A delivery driver returns the product to a dedicated sorting facility or major warehouse. The product is sorted, organized, and inspected for quality
Why did the customer return the product? Was it damaged during the delivery and return process? Is this product good enough to restock?
After the products are sorted, an auditor will inspect all the returned products and try to answer those questions.
5. The product is restocked and put back in inventory
If the product is in a suitable condition, it will be restocked on the warehouse shelves, added to the inventory count, and can now be sold to a future customer.
Returns Management vs. Reverse Logistics
Reverse logistics is the process of retrieving returned products, rental products after term, or reusable packaging from customers, and sorting and delivering it to appropriate locations.
Having a tried and tested reverse logistics process is a great way to optimize how quickly returns are picked up and processed, and minimize the gas and time expenses that are used in picking up a return. Another option is to hire a reverse logistics company to take care of the process for you.
Logistics is, of course, a key part of returns management, but managing returns also involves preventative measures, software integrations, and other things not typically considered when using the term reverse logistics.
What Is a Return & Refund Policy And How to Use It to Drive Sales
A return and refund policy is just what it sounds like — a policy that lays out the terms for returning or applying for a refund for one of your products.
You need to cover the conditions for the return, like the valid period, whether the product can be used, if it needs to be in the original packaging, as well whether or not you cover shipping.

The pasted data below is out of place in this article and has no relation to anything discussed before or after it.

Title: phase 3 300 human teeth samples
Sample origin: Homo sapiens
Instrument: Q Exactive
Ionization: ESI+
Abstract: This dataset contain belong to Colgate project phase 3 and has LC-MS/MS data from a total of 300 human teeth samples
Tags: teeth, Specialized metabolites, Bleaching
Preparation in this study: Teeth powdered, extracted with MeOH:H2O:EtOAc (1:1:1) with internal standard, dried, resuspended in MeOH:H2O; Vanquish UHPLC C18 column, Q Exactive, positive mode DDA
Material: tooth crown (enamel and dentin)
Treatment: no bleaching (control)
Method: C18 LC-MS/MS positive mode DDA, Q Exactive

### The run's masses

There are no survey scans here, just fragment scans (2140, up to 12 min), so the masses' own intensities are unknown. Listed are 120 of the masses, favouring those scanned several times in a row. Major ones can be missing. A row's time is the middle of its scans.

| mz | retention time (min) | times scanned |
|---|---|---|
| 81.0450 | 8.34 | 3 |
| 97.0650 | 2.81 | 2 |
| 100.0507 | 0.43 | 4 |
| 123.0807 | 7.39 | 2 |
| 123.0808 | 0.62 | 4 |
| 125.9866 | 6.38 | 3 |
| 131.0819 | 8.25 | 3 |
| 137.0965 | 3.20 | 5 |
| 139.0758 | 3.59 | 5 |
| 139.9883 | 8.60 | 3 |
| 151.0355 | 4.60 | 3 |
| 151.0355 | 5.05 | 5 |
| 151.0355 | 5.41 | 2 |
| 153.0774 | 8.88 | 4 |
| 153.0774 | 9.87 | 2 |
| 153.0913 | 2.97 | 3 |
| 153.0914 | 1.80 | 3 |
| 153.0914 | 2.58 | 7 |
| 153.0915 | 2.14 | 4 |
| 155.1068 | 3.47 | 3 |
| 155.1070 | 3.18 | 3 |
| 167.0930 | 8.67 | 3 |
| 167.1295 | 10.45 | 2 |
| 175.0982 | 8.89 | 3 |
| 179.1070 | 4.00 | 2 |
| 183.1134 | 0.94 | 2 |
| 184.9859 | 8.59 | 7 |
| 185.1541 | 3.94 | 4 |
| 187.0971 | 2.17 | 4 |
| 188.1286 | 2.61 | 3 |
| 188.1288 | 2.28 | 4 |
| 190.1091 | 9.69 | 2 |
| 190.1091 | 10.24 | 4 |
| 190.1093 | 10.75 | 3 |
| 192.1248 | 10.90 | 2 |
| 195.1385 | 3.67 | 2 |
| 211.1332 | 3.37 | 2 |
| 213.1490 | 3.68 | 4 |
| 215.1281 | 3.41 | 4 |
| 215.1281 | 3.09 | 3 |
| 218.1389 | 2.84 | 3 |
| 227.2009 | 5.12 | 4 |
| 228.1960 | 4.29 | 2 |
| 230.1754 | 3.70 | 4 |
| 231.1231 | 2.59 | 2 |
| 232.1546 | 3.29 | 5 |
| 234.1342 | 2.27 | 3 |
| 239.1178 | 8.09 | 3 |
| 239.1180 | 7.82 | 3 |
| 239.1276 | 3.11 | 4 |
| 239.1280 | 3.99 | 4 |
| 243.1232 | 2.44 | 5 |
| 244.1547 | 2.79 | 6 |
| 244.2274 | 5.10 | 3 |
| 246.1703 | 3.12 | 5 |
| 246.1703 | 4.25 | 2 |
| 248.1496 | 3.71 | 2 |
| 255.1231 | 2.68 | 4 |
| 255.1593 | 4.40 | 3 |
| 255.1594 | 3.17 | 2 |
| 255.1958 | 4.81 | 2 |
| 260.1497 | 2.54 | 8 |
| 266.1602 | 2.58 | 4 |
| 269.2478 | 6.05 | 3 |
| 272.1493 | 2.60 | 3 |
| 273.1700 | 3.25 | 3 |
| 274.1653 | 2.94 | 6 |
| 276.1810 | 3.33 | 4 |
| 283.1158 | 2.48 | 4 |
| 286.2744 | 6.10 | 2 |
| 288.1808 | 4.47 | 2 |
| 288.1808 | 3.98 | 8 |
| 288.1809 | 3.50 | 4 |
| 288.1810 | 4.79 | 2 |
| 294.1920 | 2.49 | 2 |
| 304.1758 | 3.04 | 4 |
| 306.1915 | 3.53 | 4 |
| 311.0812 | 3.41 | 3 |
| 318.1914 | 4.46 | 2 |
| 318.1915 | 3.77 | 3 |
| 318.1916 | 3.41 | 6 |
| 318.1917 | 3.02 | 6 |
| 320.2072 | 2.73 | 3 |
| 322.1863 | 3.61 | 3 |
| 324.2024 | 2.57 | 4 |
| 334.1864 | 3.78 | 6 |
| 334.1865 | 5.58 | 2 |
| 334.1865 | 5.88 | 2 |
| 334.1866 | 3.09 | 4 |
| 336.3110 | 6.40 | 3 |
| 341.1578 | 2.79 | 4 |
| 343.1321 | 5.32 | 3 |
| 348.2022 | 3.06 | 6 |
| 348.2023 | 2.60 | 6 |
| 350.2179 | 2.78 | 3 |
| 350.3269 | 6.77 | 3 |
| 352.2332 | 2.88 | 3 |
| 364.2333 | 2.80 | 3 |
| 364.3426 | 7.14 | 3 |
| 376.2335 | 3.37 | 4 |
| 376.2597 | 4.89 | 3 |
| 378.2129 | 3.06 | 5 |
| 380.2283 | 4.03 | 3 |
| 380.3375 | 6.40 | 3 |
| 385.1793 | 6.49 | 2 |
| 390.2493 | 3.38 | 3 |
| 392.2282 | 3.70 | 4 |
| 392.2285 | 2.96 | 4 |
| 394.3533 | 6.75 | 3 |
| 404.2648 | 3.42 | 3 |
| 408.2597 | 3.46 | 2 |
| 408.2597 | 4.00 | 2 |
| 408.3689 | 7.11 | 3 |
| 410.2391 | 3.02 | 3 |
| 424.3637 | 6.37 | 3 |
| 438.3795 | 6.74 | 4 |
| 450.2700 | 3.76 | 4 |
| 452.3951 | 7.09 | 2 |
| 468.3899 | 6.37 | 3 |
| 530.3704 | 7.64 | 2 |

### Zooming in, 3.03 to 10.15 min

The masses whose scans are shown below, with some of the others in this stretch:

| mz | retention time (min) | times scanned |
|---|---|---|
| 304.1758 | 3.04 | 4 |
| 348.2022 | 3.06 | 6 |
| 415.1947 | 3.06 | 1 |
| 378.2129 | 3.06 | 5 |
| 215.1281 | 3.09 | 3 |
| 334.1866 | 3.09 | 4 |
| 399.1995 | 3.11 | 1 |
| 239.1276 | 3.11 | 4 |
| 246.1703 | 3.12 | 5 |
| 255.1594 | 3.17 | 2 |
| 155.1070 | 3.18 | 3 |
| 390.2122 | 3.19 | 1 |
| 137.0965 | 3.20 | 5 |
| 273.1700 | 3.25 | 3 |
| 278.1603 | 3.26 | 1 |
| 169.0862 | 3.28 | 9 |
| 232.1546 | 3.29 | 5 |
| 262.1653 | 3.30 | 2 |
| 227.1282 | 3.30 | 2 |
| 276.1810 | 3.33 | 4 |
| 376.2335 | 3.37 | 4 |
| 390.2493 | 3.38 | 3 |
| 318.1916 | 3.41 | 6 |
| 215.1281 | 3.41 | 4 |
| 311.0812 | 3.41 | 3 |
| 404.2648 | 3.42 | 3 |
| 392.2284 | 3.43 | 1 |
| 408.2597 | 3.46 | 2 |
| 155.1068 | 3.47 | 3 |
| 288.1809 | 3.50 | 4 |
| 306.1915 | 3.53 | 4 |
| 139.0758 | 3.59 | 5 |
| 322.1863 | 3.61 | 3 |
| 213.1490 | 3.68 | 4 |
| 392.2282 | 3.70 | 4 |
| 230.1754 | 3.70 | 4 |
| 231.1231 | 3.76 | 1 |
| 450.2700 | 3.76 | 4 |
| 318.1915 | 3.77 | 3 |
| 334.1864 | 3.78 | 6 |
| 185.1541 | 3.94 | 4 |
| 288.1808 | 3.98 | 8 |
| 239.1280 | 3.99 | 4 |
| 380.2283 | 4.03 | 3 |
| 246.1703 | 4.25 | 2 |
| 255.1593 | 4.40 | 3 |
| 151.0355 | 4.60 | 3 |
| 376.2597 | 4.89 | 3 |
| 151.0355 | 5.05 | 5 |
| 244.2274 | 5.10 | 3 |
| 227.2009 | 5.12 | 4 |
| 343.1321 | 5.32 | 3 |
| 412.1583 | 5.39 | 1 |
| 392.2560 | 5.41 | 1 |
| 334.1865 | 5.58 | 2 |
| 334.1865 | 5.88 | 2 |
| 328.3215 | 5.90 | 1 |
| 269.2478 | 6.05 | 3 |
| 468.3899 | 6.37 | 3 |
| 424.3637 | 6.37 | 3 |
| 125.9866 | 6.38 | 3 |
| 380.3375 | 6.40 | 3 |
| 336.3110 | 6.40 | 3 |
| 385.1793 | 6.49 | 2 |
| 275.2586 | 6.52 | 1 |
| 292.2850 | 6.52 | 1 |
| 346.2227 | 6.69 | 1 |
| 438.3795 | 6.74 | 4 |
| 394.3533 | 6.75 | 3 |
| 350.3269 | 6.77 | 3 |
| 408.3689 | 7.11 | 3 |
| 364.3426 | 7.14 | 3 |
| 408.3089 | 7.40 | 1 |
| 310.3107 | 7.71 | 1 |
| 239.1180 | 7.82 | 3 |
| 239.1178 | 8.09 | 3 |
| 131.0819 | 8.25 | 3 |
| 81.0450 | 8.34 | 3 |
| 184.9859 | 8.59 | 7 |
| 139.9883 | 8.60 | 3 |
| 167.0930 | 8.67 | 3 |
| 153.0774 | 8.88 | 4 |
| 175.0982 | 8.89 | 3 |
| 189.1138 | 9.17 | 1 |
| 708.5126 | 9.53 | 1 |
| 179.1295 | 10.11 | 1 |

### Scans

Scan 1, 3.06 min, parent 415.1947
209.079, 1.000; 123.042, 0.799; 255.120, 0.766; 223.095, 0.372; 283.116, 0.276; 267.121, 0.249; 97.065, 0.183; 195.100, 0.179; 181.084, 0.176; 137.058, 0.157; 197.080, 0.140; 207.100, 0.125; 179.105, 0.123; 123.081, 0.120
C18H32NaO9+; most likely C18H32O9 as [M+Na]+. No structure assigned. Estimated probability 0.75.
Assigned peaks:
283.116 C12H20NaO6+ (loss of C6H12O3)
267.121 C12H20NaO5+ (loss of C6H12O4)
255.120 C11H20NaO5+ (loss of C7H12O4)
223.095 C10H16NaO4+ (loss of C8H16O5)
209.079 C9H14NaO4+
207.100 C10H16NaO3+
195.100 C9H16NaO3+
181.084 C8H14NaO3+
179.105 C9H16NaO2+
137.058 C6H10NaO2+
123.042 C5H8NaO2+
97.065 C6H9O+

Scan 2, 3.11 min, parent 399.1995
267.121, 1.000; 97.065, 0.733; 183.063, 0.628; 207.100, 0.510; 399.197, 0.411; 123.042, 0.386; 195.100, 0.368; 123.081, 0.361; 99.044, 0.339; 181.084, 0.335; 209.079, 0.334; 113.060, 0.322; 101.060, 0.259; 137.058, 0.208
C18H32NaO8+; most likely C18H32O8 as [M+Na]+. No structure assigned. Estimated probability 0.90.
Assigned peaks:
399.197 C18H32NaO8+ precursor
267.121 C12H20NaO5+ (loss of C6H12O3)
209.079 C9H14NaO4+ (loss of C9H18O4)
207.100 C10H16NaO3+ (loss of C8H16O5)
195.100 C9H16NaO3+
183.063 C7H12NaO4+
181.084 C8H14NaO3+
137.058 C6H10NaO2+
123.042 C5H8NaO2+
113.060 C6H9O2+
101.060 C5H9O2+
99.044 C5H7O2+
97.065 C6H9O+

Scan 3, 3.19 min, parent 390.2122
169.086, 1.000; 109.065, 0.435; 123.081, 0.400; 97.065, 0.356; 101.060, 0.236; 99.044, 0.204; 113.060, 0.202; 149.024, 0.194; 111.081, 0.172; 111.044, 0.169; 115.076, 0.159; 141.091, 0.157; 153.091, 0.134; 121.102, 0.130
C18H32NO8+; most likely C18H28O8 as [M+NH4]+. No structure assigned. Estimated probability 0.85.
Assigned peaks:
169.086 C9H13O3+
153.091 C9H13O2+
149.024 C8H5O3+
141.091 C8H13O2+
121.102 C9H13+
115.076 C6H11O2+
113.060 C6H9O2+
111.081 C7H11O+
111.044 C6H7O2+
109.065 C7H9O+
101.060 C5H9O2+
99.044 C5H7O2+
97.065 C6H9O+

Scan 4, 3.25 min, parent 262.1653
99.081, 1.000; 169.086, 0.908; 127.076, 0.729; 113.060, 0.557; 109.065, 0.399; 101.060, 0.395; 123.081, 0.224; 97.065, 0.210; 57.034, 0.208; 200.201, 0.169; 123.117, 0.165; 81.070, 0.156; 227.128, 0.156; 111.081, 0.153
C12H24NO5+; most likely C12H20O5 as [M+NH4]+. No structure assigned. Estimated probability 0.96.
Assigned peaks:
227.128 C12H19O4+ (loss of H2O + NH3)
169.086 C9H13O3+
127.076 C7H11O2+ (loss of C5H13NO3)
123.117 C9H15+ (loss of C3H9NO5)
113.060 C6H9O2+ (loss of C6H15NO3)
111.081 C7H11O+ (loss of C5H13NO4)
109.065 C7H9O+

Most companies include their return & refund policy as an afterthought as part of their shipping policy. But that’s not enough.
73% of consumers in 2019 said the returns experience affects whether or not they would keep shopping with a brand.
If you can meet these expectations, make sure your policy is visible on your website and in your online store. By doing so, you can win customer loyalty and set up a competitive advantage for your business.
3 Examples of a Returns Process as a Competitive Advantage
In this section, we’ll explore three companies that have used a properly-managed returns process and aggressive return policies as a competitive advantage to conquer their industries.
Zappos Allows Free Returns of Used Shoes
Unlike established competitors, Zappos understood that the fit of a shoe is integral to whether or not a customer will be happy with a purchase, not just price or shipping times.
So rather than competing on price with other e-commerce giants, Zappos differentiated itself by allowing customers to try on shoes and return them if the shoe didn’t fit.
This wouldn’t be possible without effective returns management and proper quality control.